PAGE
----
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Tax debate symptom of larger impatience

(Global Times)

09:14, September 02, 2011

The Ministry of Finance announced Wednesday that a person seeking to add the name of their partner on the deed of a property they own would no longer be taxed.

The announcement was greeted by many couples with a sense of relief. However, the public soon began questioning the randomness of government policy, rather than applauding the good news. Due to misinterpretation by the media, the public think the government has simply created a new type of tax that is being dropped after social pressure.

This is in accordance with China's current social mood toward taxation. Any policy or news concerning tax stirs up social criticism. Since on Thursday, a new personal income tax law has been practiced, knocking 60 million Chinese, whose monthly salaries are lower than 3,500 yuan ($548), off income tax rolls. But on microblogs, people use the slow pace of salary rises to poke fun at the policy. A recent popular greeting between college graduates is said to be: Hey, do you need to pay income tax?

The Forbes Magazine recently listed the Chinese mainland as second on its annual Tax Misery Index report. While the ranking does not necessarily indicate the real tax burden of the Chinese people, it is somehow in accordance with the social psychology toward tax. The Chinese people aspire to see quick reductions to their income tax burden.

Along with its economic rise, China now has a more solid basis to alleviate its macro tax burden. The government has been promoting tax reform and legislation. The general direction is clear – to boost structural tax reduction and principally benefit low-income earners.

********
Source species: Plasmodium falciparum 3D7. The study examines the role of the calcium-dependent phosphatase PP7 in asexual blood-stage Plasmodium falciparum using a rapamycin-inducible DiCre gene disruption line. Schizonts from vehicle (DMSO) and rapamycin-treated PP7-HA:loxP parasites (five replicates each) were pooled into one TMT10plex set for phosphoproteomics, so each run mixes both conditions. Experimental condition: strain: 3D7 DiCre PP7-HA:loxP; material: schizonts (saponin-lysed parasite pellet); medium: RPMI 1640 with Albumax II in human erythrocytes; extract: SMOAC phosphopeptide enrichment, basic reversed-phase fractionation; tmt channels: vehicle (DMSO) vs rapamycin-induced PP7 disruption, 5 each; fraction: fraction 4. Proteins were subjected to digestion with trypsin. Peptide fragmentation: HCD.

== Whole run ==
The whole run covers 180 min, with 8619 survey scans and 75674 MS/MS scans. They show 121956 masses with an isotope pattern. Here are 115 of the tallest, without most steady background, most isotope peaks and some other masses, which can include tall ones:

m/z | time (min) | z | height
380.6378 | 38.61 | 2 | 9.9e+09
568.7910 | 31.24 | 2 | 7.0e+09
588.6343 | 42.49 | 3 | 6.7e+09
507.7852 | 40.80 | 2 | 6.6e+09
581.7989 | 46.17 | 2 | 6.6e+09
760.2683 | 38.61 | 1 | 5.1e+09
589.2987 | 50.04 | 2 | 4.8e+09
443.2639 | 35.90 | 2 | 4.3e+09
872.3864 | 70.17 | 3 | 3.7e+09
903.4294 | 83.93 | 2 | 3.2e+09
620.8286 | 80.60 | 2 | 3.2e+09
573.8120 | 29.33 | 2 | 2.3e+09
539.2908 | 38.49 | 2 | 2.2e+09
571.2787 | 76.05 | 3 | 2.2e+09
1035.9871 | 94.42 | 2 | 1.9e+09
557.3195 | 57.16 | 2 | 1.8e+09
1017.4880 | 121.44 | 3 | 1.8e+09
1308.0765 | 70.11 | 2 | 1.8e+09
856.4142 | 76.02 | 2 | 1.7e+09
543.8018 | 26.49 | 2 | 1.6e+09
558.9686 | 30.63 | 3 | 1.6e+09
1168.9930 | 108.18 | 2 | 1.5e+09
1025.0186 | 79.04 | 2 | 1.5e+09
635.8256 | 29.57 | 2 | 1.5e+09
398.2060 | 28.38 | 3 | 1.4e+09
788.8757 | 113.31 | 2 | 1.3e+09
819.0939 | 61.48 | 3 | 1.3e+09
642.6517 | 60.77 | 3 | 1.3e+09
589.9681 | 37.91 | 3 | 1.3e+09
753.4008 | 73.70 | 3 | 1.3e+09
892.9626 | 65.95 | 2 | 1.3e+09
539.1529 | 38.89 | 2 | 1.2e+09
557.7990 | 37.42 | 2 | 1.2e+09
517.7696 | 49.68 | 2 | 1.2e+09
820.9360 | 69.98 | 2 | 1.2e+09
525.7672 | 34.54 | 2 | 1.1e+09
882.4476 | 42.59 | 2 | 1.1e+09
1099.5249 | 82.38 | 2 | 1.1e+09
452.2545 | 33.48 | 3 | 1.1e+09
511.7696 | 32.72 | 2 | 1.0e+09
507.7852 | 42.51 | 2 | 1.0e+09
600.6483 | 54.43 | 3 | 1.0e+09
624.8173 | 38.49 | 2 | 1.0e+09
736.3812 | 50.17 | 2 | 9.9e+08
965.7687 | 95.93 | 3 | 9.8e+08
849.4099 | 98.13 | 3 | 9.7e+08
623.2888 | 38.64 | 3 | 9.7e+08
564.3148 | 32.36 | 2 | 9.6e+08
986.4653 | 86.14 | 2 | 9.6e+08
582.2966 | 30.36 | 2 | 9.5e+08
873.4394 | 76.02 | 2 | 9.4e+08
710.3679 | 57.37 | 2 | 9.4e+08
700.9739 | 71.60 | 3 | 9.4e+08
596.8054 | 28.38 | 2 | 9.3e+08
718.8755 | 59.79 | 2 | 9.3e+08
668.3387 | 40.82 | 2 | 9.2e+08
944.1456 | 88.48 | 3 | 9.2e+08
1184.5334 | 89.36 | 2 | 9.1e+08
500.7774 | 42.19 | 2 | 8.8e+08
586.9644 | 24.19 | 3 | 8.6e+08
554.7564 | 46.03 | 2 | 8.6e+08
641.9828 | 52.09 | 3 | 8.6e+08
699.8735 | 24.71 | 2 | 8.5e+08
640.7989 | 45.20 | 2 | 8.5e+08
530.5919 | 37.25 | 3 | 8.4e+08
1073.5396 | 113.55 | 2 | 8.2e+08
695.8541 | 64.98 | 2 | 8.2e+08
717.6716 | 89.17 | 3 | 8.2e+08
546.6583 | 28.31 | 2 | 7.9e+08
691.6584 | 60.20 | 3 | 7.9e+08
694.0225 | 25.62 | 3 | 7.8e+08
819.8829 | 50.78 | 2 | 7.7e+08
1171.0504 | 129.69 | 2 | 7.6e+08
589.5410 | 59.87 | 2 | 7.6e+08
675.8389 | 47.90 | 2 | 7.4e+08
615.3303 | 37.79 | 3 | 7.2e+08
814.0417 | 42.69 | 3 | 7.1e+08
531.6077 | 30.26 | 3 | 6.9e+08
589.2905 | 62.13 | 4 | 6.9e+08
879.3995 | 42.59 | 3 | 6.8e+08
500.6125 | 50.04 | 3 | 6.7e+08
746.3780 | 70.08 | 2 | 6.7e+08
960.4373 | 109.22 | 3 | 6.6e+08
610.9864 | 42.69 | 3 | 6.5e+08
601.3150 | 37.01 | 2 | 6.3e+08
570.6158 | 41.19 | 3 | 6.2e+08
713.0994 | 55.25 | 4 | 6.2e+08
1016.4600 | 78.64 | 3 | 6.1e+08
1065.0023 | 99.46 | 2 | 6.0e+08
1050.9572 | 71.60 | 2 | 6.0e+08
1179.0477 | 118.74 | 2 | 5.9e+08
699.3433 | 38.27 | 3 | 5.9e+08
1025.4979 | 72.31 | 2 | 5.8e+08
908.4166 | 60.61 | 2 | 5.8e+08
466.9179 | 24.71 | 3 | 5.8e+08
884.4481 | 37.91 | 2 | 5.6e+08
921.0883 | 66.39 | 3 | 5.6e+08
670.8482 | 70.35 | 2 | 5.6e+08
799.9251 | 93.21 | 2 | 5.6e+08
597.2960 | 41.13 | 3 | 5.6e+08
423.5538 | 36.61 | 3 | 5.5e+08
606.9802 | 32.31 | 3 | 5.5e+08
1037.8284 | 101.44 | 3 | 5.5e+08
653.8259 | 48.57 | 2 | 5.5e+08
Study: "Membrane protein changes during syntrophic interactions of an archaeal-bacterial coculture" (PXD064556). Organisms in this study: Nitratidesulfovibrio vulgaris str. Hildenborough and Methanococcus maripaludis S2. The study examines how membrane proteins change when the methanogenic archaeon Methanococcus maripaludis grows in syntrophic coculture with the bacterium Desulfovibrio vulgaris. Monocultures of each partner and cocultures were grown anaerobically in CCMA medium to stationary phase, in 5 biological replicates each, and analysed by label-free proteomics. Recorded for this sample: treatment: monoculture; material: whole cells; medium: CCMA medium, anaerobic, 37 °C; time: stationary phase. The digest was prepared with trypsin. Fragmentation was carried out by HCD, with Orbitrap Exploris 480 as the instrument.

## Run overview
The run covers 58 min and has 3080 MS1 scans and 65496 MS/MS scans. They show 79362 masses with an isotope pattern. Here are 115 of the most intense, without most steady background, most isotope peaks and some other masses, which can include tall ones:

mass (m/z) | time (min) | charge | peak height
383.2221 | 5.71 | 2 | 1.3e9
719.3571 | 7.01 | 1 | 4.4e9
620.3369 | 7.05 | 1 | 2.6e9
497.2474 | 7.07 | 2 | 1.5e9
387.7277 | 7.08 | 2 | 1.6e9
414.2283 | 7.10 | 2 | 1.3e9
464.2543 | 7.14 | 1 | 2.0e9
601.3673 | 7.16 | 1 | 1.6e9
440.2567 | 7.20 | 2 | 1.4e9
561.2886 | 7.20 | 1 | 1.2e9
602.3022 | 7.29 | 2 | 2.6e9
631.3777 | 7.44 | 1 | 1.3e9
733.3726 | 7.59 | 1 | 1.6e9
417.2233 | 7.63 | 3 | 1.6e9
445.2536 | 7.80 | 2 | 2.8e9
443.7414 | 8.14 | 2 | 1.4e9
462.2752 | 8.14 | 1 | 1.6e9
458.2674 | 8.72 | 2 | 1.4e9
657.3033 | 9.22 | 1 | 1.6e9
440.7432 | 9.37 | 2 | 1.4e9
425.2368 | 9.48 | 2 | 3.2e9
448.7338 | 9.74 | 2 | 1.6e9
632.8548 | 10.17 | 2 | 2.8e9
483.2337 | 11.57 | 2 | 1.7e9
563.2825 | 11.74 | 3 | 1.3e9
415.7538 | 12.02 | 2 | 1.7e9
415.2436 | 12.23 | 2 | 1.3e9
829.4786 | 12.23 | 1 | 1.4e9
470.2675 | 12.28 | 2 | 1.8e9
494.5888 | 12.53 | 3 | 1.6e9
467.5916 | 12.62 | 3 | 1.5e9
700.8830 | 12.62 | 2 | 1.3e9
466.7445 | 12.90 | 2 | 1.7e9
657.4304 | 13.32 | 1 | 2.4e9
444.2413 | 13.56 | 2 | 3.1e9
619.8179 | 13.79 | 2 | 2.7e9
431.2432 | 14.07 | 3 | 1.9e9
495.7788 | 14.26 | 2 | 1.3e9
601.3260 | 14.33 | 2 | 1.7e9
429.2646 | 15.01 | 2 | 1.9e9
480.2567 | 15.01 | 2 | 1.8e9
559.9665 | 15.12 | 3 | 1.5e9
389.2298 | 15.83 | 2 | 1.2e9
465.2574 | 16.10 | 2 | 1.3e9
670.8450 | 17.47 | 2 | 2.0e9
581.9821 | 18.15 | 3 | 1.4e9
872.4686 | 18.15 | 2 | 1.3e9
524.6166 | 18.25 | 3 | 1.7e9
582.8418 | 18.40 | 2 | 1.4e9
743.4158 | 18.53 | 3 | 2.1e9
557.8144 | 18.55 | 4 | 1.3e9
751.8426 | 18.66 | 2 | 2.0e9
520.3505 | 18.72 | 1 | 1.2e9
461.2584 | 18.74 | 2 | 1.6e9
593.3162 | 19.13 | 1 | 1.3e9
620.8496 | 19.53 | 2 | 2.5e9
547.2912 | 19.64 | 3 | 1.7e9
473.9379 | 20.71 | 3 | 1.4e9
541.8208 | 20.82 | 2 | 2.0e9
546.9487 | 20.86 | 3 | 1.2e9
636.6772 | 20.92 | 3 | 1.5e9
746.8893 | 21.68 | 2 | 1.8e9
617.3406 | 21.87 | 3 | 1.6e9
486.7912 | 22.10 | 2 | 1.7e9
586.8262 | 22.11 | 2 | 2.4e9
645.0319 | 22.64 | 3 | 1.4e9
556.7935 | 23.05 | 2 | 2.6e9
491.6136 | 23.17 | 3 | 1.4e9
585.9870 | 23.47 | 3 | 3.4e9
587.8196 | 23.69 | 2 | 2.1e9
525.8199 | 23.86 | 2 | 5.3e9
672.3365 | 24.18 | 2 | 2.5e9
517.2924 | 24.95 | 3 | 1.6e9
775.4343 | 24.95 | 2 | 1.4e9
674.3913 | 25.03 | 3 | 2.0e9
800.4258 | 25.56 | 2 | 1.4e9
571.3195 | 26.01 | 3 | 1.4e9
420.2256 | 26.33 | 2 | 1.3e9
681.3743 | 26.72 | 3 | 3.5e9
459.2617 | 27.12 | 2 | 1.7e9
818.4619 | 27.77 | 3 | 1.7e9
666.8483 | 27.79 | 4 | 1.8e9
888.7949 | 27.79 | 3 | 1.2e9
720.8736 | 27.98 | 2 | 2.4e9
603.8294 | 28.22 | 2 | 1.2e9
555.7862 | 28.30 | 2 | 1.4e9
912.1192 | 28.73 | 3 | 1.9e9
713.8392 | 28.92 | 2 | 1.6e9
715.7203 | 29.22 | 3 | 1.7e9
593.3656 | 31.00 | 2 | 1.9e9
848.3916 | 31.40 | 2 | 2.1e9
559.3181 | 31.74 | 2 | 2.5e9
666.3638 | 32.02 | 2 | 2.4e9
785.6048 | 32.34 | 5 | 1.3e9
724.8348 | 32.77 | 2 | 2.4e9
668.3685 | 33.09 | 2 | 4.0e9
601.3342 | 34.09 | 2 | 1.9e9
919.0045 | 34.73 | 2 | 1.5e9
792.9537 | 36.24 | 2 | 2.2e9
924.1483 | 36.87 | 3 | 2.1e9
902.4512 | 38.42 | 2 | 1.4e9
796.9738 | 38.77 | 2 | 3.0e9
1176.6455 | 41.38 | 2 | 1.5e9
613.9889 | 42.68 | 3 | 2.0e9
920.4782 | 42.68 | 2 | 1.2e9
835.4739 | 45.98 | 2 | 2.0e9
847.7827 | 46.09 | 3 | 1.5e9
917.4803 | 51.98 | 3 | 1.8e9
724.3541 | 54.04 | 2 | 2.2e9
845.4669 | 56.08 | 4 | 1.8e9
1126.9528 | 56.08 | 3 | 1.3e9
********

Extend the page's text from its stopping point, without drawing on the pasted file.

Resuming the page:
Tax appears to be sensitive in any country. It can easily trigger conflicts between government and the public, swaying between demand for more welfare and opposition toward tax hikes. Such social psychology does deserve the attention of the government. The authorities need time to implement complicated tax reform, but they should first improve the way they work and obtain favorable public opinion.

Take the so-called mooncake tax for example. This is a concept hyped by the media, and in nature it is a form of personal income tax. Many are unfamiliar with it because their organizations used to dodge the tax in the flawed legal environment. The "mooncake tax" is seen as merely a new type of tax.

Similarly, the so-called adding-name tax is essentially a deed tax, which emerged with the new judicial explanation of the Marriage Act. The absence of a clear official explanation leaves the public an impression that the authorities simply create and drop tax policies at will.

Taxpayers' consciousness is closely related to the nation's economic growth and public life. The authorities should try to enhance this not only through reform policies, but also through modest and close communication with the public. This is the prerequisite for the Chinese people to build a consensus on tax and be patient during its gradual reform.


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